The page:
• Finally, move the two smaller disks ('A' and 'B') from the spare peg to the destination peg using the source peg as an intermediate step.

4. Four Disks:

The pattern continues as you add more disks. For four disks ('A', 'B', 'C', and 'D'), the process looks like this:

• Move the top three disks ('A', 'B', and 'C') to the spare peg using the destination peg as an intermediate step.
• Move the largest disk ('D') to the destination peg.
• Move the three smaller disks ('A', 'B', and 'C') from the spare peg to the destination peg using the source peg as an intermediate step.

### Example:

Let's take a program to illustrate the tower of Hanoi problem having 3 pegs:

Output:

Explanation:

Working of Recursion:

Suppose you have a stack of disks and you want to move from one peg to another, with a spare peg for temporary storage. If you have only one disk, it's simple; you just move it directly. But when you have more than one disk, the recursive magic happens.

If you want to move n disks, you first move the top n-1 disks from the source peg to the spare peg (using the destination peg as temporary storage). It frees up the bottom disk, which you move directly to the destination peg. After that, you move the n-1 disks from the spare peg to the destination peg, using the source peg as temporary storage. It's like solving a smaller version of the same problem twice, once to clear the path for the largest disk and once to move the rest to the destination. This process keeps repeating for each smaller sub-problem until you reach the base case of moving a single disk, which is straightforward. The beauty of recursion is that each sub-problem is solved using the same approach, making the solution elegant and easy to understand.

Variables in the program:

n: The number of disks to be moved.

source: The source peg from which disks are moved.

auxiliary: The auxiliary peg is used for temporary storage.

destination: The destination peg to which disks are moved.

### Example:

Let's take a program to illustrate the tower of Hanoi problem having 5 pegs:

Output:

Explanation:

In the traditional Tower of Hanoi problem, you have three pegs (let's call them A, B, and C), and the goal is to move a stack of disks from peg A to peg C, obeying certain rules. Extending this to five pegs introduces additional complexity.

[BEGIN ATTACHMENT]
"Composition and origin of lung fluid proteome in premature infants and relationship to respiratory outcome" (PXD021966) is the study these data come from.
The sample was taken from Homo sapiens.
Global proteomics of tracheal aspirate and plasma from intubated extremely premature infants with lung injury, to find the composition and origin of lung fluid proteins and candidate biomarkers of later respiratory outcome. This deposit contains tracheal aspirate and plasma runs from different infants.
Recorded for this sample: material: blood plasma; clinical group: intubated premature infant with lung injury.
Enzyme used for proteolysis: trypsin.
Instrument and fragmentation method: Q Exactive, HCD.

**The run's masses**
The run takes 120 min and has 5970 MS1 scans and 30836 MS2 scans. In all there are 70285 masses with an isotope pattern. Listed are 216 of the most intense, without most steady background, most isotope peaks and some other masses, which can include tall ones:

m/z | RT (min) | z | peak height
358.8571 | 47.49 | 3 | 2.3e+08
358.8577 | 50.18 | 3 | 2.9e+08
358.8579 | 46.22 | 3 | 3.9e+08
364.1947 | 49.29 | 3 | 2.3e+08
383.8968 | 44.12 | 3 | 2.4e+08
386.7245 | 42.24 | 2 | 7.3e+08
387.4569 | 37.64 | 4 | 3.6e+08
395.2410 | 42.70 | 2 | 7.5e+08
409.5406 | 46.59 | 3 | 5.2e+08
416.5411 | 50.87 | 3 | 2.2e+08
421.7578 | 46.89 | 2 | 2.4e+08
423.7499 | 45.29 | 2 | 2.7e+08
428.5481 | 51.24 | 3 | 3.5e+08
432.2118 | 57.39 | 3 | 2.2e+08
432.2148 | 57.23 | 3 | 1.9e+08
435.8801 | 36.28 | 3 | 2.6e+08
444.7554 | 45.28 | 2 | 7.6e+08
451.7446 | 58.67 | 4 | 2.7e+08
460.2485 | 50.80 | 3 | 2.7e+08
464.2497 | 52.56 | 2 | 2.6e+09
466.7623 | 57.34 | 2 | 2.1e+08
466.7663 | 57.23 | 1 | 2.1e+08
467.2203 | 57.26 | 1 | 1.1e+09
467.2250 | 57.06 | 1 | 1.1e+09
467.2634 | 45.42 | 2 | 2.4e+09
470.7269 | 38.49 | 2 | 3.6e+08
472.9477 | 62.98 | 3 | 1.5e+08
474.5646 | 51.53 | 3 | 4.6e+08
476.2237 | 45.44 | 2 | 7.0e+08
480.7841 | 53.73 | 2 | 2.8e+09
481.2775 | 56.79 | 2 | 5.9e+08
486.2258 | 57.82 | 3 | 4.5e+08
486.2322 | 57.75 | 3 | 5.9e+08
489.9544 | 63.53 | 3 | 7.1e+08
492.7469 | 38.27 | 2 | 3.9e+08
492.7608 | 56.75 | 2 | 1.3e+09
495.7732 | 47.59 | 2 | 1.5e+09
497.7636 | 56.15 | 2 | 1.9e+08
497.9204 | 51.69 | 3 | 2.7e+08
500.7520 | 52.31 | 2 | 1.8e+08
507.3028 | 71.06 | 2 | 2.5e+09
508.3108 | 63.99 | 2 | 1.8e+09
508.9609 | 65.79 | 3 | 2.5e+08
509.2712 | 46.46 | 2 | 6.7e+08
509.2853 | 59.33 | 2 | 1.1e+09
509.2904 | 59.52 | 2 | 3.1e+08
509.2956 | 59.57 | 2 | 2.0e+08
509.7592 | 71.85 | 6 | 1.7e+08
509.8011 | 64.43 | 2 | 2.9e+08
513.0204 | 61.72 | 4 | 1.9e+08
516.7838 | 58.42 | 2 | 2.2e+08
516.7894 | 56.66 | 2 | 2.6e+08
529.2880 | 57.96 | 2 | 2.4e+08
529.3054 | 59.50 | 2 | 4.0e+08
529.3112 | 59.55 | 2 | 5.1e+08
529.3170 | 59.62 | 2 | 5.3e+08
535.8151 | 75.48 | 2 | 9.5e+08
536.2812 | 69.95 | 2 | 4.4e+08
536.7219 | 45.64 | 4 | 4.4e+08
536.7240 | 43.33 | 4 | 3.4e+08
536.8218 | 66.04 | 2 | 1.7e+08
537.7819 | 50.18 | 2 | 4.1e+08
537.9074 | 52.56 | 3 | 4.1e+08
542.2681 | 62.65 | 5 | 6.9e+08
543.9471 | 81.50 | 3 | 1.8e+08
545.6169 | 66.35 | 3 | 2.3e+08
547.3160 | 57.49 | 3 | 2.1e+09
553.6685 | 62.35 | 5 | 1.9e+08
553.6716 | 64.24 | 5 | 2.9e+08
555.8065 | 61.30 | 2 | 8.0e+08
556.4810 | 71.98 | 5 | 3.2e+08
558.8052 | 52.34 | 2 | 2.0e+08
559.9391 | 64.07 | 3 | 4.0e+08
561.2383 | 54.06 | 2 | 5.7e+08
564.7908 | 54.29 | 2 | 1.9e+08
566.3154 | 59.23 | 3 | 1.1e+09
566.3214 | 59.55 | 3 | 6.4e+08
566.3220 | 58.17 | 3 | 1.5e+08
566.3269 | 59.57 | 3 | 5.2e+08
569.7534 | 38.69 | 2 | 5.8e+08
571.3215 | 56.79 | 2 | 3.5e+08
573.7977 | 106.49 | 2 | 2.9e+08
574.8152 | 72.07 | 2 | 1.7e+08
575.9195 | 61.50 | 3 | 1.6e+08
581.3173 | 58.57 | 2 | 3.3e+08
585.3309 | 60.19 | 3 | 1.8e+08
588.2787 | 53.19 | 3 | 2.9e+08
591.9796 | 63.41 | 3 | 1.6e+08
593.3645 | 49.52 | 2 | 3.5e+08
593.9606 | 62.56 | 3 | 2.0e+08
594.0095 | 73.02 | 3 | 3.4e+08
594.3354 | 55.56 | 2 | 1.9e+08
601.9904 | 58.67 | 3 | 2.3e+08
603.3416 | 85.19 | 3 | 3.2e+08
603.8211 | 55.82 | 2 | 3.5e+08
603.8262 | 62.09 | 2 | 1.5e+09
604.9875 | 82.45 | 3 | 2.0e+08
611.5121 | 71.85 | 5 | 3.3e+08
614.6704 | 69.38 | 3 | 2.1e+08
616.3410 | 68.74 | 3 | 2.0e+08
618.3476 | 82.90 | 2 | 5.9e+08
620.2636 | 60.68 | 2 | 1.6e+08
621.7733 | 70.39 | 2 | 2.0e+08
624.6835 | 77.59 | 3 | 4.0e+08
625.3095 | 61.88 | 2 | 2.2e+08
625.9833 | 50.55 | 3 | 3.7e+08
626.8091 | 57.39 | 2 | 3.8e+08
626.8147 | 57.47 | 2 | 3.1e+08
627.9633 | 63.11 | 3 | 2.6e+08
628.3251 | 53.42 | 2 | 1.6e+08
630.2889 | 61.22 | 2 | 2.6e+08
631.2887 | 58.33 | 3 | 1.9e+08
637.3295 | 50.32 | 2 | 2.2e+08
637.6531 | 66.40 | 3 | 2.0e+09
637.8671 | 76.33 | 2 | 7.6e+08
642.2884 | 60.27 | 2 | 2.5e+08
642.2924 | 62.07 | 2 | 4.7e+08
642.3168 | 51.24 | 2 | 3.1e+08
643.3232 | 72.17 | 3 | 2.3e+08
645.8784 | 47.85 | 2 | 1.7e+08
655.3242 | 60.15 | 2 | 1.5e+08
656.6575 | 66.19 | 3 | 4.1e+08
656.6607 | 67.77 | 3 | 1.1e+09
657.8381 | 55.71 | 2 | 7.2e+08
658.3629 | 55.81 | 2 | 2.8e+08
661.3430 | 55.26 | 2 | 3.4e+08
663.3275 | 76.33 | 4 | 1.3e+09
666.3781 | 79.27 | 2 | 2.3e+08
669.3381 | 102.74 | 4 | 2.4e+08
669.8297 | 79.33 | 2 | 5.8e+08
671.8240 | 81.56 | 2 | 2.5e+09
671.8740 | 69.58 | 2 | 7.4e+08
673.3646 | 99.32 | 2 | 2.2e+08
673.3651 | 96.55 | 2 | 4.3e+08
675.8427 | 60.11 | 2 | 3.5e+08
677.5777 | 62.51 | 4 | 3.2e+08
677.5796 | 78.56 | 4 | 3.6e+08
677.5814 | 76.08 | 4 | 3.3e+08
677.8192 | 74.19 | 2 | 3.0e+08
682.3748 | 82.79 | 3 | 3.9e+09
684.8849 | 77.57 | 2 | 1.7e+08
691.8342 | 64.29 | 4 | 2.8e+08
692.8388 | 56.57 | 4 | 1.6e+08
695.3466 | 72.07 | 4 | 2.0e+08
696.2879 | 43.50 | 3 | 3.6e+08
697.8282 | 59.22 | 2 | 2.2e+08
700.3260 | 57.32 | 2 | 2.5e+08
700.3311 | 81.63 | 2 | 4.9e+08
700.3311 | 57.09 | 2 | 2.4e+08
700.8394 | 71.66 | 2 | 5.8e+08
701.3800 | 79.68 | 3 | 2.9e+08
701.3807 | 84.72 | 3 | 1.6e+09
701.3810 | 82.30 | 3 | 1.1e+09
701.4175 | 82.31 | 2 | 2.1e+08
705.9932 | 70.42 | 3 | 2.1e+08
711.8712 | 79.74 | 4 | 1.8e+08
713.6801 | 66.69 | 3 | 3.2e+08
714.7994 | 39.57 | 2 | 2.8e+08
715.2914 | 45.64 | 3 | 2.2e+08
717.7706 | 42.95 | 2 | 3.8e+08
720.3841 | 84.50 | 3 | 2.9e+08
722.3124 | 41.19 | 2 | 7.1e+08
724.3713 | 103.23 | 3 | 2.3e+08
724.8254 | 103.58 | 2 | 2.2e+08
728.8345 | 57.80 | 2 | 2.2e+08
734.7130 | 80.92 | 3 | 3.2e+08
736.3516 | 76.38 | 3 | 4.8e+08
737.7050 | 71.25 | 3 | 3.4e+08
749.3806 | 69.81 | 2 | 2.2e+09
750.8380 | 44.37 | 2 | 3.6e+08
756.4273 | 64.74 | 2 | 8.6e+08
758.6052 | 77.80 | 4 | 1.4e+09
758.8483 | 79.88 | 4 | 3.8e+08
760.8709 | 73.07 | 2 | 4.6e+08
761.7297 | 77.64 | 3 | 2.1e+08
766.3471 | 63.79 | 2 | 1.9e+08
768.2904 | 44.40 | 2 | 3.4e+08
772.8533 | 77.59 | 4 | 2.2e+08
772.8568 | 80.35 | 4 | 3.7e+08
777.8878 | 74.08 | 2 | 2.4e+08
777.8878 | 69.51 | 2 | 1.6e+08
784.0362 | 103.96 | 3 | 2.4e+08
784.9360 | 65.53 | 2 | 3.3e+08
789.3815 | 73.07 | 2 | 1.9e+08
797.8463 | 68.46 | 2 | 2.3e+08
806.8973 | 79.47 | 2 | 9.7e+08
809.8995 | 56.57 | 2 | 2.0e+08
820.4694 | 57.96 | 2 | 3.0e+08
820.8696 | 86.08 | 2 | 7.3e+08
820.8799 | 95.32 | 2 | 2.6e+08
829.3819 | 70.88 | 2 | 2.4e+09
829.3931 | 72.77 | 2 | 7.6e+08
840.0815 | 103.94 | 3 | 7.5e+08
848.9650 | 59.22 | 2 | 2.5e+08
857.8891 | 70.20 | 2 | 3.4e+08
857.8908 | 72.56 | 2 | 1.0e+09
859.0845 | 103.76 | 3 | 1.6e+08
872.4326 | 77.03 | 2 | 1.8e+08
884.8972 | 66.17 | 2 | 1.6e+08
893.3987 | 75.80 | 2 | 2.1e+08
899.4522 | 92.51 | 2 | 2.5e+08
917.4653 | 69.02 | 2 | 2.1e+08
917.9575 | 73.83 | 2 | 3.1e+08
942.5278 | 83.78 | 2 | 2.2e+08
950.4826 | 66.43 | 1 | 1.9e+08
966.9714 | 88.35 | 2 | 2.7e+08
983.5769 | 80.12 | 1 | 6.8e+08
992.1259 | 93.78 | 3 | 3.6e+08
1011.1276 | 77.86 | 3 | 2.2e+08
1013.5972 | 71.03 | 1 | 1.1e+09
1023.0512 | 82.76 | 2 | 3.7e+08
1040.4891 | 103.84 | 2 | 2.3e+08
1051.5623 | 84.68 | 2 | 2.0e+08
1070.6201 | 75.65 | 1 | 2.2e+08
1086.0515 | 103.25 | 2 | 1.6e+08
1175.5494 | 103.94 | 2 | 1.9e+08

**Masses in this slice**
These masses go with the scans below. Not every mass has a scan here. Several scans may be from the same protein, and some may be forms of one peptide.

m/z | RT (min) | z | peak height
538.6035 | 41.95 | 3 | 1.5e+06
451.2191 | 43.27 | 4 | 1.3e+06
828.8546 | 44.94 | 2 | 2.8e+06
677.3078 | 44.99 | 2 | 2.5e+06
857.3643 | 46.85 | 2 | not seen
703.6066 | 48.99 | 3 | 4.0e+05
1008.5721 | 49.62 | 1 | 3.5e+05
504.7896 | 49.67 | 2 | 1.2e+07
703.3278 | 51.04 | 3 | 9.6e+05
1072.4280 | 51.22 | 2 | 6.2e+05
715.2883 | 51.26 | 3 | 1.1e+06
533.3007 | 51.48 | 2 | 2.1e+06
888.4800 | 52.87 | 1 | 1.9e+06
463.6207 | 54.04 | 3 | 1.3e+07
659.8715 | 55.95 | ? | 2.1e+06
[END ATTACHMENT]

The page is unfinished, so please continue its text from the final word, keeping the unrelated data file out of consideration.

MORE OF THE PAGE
In a five-peg Tower of Hanoi problem, you still have a set of rules to follow:

• You can only move one disk at a time.
• A larger disk cannot be placed on top of a smaller disk.
• You have five pegs instead of three, and you need to move the entire stack from one peg (source) to another peg (destination) using the remaining pegs as temporary storage.

You can use a similar recursive approach to solve this extended problem, but it becomes more intricate. Here's a high-level explanation of the approach:

Base Case: When you have only one disk, you can move it directly from the source peg to the destination peg.

Recursive Step: When you have more than one disk, you need to break down the problem into smaller sub-problems. If you want to move n disks from the source peg to the destination peg using five pegs, you can do the following:

• Move the top n-2 disks to one of the auxiliary pegs.
• Move the (n-1)-th disk to another auxiliary peg.
• Move the n-th disk to the destination peg.
• Move the (n-1)-th disk from the auxiliary peg to the destination peg.
• Move the n-2 disks from the first auxiliary peg to the destination peg.

Recursion: Apply the same strategy recursively to the sub-problems. This process continues until you reach the base case of moving a single disk.

The key challenge in extending the Tower of Hanoi problem to five pegs is keeping track of which pegs to use as auxiliaries and ensuring that the rules of the problem are followed. The recursive approach helps to manage these complexities by solving smaller instances of the problem and combining their solutions to move the entire stack of disks.